Warren Jeffs sentenced to life in prison after 30-minute deliberation
Among the trove of evidence against Jeffs taken from the ranch were photos of him kissing the young brides he took in "spiritual marriages" and scratchy audiotapes of him giving girls explicit instructions for sex. His journals speak of casting out men for not being humble, written around the same time Jeffs was photographed in a leather jacket atop a Harley Davidson motorcycle.
"Everyone in the church has got to take a responsibility for what has taken place," Jessop said. "In order for this to be fixed going forward, we have to take responsibility. This is a crisis for every single member in the church."
Jeffs rose to power in 2002 following his father's death, and has run the church despite being in police custody in either Arizona or Texas since 2006.
He'll be more restricted in whatever Texas prison he ends up in. Jeffs was flown to a prison intake across the state hours after being sentenced. It's there that prison officials will decide where he will serve his sentence and whether to assign him to the general prison population, safekeeping or protective custody. His telephone calls will be limited to a list of 10 people, and Jeffs will be prohibited from receiving any visitors under age 17.
Jeffs stood quietly Tuesday as the sentence was read. He must serve at least 45 years in prison: at least 35 years of a life sentence on one of the child sex charges, and at least 10 years on the other.
During the trial, prosecutors used DNA evidence to show Jeffs fathered a child with a 15-year-old girl and played an audio recording of what they said was him sexually assaulting a 12-year-old.
"If the world knew what I was doing, they would hang me from the highest tree," Jeffs wrote in 2005, according to one of his journals.
Nichols referred to that passage in his closing Tuesday.
"No, Mr. Jeffs, unlike what you wrote in your priesthood records ... we don't hang convicts anymore from the highest tree. Not even child molesters," Nichols said.
Jeffs spent years crisscrossing the country as a fugitive who eventually made the FBI's Ten Most Wanted list before his capture in 2006. Former church members testified that Jeffs ruled with a heavy and abusive hand, and excommunicated 60 church members he saw as a threat to his leadership, breaking up 300 families while stripping them of property and "reassigning" wives and children.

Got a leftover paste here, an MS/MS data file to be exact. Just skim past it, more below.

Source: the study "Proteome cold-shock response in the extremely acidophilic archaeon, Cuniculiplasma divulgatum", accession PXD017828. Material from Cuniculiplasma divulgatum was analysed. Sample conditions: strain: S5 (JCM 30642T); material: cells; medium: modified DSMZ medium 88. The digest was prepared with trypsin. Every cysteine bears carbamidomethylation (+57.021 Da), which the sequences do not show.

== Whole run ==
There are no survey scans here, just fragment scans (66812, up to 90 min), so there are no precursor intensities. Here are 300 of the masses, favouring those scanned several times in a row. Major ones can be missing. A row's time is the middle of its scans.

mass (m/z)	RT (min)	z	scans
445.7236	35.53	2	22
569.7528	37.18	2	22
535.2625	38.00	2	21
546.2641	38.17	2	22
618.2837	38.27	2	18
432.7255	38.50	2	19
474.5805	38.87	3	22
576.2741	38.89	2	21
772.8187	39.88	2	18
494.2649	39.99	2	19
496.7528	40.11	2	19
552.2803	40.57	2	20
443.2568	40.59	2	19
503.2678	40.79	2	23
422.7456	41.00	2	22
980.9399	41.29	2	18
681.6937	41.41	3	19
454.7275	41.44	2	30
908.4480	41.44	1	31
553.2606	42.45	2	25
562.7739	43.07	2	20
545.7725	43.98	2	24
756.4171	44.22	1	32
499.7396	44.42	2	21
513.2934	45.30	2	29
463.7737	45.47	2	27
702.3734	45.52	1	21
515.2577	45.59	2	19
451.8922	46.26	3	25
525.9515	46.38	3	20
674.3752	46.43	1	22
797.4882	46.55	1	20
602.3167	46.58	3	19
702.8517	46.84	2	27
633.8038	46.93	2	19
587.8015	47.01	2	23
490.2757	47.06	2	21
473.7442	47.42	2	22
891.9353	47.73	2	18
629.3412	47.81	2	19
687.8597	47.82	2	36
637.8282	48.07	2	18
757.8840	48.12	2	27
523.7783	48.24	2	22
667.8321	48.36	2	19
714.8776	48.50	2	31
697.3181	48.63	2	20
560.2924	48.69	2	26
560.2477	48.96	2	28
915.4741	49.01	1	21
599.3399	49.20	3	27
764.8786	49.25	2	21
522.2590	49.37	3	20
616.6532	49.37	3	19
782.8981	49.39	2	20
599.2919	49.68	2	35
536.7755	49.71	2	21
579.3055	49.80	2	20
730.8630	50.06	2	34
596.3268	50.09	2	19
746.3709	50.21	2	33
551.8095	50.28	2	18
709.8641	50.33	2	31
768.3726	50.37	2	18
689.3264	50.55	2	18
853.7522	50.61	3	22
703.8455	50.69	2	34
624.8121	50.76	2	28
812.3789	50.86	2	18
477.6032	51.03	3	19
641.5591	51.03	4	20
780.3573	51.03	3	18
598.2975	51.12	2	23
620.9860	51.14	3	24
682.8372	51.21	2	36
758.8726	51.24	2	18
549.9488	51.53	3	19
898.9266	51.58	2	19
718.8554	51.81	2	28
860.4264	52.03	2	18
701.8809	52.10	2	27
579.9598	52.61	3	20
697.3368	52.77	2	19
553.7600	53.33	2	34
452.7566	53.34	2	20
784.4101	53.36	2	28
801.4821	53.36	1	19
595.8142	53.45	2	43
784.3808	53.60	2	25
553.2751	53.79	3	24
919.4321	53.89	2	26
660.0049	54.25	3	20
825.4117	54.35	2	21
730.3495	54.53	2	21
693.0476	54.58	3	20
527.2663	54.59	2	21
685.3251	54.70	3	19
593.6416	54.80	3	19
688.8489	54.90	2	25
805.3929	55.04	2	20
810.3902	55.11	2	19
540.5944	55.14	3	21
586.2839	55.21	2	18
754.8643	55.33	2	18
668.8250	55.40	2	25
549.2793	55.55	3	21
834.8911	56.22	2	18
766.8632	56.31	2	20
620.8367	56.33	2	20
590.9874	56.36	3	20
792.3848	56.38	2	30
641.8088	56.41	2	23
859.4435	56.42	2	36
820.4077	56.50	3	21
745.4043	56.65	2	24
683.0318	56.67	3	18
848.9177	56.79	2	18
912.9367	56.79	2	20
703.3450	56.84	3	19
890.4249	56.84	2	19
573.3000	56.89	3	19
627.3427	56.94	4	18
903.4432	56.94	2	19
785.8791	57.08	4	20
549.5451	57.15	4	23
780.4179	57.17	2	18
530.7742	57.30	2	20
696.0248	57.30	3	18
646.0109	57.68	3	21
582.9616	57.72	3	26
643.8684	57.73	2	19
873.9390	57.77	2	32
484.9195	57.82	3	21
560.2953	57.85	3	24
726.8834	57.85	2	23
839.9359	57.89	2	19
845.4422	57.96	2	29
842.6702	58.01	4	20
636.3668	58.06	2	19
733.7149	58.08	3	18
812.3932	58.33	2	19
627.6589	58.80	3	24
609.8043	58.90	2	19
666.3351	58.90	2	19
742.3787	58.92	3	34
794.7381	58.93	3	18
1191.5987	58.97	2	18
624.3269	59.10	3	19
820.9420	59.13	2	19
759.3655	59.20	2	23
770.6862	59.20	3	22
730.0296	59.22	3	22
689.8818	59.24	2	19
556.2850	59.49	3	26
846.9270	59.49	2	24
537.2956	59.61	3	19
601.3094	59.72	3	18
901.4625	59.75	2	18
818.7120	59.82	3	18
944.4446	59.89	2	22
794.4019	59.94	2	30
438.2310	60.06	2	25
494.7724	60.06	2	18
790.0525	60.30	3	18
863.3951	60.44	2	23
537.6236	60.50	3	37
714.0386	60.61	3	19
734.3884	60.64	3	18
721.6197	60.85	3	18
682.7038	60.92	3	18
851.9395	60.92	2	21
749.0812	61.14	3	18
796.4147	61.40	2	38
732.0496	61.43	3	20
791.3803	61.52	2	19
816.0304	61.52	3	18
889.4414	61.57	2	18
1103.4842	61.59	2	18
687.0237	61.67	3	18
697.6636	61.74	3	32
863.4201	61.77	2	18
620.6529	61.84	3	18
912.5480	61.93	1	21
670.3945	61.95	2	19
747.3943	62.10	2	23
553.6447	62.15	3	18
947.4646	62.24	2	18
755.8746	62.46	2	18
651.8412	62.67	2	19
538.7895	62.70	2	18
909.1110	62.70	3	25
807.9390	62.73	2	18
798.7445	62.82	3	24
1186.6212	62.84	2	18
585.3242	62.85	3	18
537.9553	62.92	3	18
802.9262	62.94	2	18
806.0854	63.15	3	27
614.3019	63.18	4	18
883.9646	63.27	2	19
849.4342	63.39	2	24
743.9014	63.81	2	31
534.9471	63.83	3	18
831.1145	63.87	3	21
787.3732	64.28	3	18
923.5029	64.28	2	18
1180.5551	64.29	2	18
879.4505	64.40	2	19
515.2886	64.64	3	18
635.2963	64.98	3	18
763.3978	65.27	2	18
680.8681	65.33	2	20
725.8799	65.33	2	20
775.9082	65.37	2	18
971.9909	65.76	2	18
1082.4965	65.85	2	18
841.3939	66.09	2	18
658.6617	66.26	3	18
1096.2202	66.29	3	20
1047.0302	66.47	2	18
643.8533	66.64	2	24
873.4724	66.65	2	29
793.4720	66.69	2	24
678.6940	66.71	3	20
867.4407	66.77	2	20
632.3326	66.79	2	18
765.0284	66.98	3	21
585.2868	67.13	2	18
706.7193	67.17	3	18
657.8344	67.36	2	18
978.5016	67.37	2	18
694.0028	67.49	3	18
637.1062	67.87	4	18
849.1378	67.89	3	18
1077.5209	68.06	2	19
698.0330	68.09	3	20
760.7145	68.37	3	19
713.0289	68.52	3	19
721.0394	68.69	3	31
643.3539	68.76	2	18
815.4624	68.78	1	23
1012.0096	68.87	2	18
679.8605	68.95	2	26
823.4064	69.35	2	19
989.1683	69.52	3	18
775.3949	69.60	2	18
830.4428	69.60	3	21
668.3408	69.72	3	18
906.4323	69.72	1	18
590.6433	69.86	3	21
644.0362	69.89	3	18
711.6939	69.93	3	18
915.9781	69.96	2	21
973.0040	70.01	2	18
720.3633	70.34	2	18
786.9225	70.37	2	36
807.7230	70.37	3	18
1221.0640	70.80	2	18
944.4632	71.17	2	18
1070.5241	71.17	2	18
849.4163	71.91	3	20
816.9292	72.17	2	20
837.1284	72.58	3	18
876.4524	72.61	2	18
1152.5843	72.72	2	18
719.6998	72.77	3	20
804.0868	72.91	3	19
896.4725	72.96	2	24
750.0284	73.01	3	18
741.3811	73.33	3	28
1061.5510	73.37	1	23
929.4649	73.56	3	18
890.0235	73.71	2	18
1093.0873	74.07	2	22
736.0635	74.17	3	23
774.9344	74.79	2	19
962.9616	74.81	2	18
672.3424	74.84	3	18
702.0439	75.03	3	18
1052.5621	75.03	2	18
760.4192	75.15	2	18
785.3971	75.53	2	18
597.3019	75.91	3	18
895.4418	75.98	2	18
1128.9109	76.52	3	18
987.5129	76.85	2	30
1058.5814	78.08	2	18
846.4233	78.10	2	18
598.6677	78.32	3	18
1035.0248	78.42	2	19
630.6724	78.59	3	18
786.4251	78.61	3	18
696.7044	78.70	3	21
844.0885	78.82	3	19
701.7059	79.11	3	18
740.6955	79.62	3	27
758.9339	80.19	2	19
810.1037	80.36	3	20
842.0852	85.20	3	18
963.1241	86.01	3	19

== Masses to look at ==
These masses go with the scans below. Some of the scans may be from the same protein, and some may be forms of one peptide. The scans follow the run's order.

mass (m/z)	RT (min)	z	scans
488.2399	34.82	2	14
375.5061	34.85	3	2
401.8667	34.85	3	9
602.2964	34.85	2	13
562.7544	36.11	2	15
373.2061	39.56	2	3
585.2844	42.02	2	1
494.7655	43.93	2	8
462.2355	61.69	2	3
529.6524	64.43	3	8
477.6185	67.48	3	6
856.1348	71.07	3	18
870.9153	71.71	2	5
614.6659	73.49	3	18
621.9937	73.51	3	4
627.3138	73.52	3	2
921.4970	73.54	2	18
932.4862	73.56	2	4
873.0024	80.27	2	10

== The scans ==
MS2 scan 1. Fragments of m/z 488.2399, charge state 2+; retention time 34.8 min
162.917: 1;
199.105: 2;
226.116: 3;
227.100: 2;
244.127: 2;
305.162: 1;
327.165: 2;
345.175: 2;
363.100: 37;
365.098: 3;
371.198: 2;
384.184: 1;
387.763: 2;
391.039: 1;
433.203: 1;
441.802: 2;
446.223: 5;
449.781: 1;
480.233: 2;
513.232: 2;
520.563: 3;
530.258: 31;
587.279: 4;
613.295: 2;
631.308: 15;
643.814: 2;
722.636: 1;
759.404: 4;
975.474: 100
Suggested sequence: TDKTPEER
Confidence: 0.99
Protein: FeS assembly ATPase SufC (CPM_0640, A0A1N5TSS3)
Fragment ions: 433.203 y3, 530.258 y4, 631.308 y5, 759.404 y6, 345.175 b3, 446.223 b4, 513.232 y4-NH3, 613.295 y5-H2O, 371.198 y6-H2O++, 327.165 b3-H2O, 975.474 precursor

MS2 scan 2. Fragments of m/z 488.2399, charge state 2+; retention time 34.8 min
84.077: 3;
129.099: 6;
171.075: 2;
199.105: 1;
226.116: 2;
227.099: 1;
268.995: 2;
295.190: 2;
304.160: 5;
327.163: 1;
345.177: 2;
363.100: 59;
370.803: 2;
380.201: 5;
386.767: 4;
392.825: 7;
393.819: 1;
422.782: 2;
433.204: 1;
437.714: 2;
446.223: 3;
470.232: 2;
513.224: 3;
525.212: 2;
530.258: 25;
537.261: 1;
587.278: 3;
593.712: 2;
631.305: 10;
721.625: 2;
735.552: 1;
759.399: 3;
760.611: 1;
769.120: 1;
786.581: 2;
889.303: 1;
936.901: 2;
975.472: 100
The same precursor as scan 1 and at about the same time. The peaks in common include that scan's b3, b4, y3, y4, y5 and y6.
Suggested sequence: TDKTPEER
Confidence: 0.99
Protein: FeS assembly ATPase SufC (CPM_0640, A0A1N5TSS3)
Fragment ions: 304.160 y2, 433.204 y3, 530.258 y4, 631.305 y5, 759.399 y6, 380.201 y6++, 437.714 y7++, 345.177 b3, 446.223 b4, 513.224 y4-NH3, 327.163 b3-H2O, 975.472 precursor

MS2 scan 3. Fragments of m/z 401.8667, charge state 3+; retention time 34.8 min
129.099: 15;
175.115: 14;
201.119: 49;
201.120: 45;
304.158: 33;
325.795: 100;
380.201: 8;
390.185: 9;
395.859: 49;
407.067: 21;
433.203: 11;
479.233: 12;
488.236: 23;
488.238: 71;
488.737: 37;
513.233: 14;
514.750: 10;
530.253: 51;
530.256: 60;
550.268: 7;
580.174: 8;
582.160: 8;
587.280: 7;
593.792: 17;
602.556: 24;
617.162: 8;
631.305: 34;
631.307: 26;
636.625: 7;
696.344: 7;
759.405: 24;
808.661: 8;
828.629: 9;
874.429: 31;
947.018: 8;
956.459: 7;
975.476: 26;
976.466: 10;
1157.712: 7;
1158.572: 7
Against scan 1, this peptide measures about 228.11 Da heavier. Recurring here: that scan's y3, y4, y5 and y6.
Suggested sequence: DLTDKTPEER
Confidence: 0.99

Among Jeffs' most eccentric orders was banning the color red. Rebecca Musser, a former FLDS member who was once a wife of Jeffs' father, showed up to the sentencing in a deep red dress.
Prosecutors suggested that the polygamist leader told the girls they needed to have sex with him — in what Jeffs called "heavenly" or "celestial" sessions — in order to atone for sins in his community. Several times in his journals, Jeffs wrote of God telling him to take more and more young girls as brides "who can be worked with and easily taught."
When police raided the group's ranch, they found women dressed in frontier-style dresses and hairdos from the 19th century as well as underage girls who were clearly pregnant. The call that spurred the raid turned out to be a hoax, and hundreds of children were returned to their families.
Documents in evidence said Jeffs had been a part of at least 550 bigamous marriages, and that 67 of those had been to underage girls. Documents stated Jeffs had himself taken 78 illegal wives, 24 of them underage, with some having come from Canada and some as young as 12 years old. In one instance of underage marriage, he married two 12-year-old girls to himself in one day, the documents record.
Jeffs is the eighth FLDS man convicted since the raid. Previous sentences ranged from six to 75 years in prison.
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